Julie Miller, director of the Business Enterprise Center at the Lake Campus, said the university works with students through local internships and co-ops to help them find local jobs after graduation.
The university also is working to offer more programs specific to area businesses. New programs include a four-year mechanical engineering degree and an agri-science and business degree.
The Tri Star program teaches area high school students manufacturing-specific skills such as welding, precision machining, engineering tech and electronics. It also teaches skills in the healthcare field.
Part of Kasich's plan for strengthening manufacturing includes working with community colleges to shift their focus to adequate job training.
"Community colleges' number one deal is to get people trained (for the job)," he said. "That should be their number one focus ... They're not doing a very good job training workers."
Kasich said the state would not offer a large funding initiative but instead called on community colleges to "husband their resources and focus.
I'm all for community colleges; they just need to step it up," he added. "We don't have a money tree here ... We should all work together. Community colleges all have the opportunity to be all-stars."
A solid manufacturing presence is the key to a strong middle class, Kasich added.
St. Marys Interim Safety Service Director Craig Moeller also stressed the importance of a strong manufacturing presence. Four of the top six employers in Auglaize County call St. Marys home.
"Obviously, there's a big impact on the city," Moeller said. "If we didn't have that manufacturing base, we wouldn't have the tax base we have. Strong businesses are always very important to the economy of a municipality."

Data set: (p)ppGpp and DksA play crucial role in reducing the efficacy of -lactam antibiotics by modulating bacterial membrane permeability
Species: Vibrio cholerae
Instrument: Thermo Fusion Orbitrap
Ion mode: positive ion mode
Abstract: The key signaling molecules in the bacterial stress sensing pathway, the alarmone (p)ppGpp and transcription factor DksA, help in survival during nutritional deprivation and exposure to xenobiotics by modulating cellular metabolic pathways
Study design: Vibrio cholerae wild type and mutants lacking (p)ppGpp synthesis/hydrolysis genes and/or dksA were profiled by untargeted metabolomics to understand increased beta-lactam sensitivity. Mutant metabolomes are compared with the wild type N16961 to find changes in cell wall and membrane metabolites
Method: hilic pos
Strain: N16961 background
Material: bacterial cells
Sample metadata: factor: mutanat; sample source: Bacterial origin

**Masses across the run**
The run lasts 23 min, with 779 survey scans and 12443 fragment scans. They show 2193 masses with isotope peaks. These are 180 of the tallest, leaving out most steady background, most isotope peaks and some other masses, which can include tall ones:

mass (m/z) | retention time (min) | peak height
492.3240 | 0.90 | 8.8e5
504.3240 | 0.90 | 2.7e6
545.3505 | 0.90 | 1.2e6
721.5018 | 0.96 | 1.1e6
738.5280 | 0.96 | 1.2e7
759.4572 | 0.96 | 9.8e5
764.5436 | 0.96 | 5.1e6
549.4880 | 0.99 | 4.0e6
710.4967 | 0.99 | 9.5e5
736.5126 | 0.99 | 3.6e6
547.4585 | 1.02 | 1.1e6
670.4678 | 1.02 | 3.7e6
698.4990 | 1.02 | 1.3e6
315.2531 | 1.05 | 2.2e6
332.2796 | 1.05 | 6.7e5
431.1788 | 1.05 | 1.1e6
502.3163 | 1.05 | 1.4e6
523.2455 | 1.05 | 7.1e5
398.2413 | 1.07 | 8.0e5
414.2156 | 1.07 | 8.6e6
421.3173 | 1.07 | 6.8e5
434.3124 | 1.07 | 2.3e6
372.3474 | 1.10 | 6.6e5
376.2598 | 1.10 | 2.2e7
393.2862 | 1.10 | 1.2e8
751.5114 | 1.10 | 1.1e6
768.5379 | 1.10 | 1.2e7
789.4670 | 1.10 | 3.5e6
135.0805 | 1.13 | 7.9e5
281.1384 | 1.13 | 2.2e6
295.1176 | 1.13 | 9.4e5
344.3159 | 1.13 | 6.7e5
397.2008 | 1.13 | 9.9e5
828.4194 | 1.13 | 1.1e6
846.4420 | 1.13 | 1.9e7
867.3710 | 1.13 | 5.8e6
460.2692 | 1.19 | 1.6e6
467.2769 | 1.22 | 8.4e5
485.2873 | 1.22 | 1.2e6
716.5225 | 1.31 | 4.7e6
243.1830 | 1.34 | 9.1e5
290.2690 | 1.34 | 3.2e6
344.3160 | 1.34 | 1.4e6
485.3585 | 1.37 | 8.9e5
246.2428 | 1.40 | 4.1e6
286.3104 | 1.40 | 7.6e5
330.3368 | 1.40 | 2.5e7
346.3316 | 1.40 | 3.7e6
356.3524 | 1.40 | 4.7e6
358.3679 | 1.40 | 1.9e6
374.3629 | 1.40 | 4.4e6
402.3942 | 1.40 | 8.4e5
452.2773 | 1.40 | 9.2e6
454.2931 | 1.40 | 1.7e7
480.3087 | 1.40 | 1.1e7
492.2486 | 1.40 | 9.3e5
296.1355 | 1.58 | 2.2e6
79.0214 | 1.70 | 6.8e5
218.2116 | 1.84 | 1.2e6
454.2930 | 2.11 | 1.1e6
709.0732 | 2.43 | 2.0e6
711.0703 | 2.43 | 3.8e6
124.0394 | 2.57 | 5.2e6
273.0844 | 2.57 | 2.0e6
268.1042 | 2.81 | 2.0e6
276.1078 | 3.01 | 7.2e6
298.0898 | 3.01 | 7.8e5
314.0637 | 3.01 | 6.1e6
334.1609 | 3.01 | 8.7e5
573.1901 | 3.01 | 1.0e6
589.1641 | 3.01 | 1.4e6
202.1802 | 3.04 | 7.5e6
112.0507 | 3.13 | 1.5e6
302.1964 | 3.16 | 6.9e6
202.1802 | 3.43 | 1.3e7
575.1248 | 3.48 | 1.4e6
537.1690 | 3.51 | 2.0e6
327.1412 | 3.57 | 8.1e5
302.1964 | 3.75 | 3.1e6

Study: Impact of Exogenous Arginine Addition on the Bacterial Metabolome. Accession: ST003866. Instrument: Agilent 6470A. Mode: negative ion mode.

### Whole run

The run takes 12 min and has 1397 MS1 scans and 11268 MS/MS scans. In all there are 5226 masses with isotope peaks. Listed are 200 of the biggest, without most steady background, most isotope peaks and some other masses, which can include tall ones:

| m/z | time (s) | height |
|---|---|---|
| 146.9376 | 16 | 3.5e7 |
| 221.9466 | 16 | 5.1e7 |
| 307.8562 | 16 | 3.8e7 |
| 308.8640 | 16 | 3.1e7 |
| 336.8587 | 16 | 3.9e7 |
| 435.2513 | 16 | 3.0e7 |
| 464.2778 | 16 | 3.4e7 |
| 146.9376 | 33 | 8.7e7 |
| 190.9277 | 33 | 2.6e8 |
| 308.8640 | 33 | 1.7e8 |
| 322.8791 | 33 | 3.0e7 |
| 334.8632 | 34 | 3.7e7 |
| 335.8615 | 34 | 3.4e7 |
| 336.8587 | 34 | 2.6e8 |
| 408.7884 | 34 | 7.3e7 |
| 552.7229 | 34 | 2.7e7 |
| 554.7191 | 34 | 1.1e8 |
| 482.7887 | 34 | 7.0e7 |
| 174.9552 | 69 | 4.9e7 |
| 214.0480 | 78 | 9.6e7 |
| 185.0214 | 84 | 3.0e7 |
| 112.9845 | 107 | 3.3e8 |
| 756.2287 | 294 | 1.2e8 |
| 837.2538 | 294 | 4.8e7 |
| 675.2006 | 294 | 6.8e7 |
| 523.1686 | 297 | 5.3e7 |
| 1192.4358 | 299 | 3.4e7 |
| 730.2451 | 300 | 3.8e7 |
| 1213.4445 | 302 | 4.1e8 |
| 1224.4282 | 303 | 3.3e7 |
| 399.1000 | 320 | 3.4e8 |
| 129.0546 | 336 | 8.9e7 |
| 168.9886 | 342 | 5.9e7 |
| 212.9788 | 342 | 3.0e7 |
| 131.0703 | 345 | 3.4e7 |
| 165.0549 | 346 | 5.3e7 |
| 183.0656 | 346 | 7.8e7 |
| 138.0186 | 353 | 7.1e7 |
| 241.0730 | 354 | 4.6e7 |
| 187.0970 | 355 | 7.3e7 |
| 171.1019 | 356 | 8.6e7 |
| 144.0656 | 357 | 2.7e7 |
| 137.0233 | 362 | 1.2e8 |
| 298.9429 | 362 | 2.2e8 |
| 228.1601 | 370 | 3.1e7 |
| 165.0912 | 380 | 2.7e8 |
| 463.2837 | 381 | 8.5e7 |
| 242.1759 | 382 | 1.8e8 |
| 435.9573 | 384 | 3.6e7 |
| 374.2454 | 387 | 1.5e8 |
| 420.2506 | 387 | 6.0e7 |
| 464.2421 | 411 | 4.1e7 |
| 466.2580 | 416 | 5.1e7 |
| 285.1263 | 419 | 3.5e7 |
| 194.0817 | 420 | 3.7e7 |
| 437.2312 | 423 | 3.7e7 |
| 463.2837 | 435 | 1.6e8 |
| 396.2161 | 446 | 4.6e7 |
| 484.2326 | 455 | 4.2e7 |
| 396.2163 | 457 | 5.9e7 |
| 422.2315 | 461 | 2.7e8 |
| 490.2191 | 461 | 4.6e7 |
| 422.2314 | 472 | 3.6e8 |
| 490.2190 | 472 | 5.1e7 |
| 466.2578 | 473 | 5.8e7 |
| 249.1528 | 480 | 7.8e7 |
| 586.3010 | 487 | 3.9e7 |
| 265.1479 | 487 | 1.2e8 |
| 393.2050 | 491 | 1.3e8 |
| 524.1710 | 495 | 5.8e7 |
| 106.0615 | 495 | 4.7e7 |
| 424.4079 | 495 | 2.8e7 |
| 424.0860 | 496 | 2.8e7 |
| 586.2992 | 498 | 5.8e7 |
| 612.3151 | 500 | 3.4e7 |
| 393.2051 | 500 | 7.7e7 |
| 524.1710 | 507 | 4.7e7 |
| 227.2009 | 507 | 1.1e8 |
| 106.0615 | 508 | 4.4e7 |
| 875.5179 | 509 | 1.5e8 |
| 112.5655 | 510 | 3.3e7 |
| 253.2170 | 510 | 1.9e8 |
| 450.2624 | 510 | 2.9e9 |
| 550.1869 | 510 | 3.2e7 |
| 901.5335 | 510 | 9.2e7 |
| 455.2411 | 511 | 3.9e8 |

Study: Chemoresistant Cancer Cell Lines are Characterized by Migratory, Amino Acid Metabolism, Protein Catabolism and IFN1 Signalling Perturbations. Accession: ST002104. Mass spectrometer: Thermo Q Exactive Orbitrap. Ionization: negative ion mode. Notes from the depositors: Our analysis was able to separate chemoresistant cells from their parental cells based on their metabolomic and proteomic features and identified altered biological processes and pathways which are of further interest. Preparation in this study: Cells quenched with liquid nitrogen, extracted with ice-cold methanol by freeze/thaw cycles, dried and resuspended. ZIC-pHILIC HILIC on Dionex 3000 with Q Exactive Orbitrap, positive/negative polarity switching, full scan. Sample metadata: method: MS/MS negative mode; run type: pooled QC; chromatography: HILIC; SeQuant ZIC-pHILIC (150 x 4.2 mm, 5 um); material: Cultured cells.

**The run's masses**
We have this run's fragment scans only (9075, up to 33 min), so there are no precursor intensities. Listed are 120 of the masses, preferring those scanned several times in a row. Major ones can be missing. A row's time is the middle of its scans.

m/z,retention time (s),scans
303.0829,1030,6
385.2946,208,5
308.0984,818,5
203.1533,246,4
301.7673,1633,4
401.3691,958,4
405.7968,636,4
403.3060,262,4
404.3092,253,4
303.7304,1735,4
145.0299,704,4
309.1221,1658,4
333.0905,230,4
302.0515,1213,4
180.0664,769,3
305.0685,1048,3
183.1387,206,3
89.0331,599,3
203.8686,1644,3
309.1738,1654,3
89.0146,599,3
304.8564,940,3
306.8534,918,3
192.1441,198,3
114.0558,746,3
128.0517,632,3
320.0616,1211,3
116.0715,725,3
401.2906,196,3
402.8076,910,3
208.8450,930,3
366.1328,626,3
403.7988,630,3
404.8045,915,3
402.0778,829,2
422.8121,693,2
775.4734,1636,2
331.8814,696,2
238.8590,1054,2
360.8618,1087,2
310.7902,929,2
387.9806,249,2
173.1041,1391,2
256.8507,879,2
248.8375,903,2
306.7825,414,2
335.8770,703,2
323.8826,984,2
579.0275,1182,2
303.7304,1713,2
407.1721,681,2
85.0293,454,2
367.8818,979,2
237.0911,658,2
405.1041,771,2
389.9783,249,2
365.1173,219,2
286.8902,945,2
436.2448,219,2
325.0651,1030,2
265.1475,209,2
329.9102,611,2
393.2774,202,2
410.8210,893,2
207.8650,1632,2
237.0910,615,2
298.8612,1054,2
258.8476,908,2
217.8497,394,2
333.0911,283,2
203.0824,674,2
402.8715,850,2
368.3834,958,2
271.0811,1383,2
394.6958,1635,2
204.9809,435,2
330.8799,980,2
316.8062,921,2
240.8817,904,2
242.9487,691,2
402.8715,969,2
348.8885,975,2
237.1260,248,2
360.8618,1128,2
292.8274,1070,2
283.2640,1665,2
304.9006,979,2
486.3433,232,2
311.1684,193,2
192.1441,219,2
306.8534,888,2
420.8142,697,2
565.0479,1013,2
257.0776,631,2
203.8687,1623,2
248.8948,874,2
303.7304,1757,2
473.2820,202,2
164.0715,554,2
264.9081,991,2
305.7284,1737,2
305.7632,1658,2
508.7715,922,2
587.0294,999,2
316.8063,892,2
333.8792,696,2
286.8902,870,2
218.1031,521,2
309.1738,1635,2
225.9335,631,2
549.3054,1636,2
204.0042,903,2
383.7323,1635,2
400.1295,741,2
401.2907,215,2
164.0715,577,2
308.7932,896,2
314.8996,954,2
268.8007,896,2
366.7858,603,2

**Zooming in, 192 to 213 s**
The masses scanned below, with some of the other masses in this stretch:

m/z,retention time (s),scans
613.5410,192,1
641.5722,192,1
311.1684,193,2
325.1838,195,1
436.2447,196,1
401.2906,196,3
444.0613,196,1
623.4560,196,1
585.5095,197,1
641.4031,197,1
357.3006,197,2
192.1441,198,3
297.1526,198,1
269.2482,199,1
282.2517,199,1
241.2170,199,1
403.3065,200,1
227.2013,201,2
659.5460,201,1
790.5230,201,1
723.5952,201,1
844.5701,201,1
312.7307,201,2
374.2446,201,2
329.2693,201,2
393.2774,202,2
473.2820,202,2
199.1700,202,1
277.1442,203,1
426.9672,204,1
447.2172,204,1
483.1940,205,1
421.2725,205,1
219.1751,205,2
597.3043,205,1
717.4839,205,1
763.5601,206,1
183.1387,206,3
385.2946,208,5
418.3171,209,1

In addition to the top employers, Ebbing said smaller area companies should be noted.
"I'd say all the other businesses across this county - sometimes forgotten or not even known - are also what makes this region tick," he said. "All of this business activity is usually under the radar ... but it does show our region's strength. We have a nice diversification in the manufacturing sector."

Top employers:
Auglaize County
1. Crown Equipment Corp., lift truck maker, 2,150 employees
2. Grand Lake Health System, hospital, 686 employees
3. Minster Machine, maker of industrial presses, 550 employees
4. Setex, automotive seat manufacturer, 450 employees
5. AAP, maker of aluminum cast wheels, 445 employees

Mercer County
1. Cooper Farms, food processor, 773 employees
2. Crown Equipment Corp., lift truck maker, 650 employees
3. Mercer Health, hospital, 479 employees
4. CAPT, automotive supplier, 430 employees
5. Reynolds & Reynolds, printing and forms, 405 employees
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• Mayor seeks to renew Pepsi contract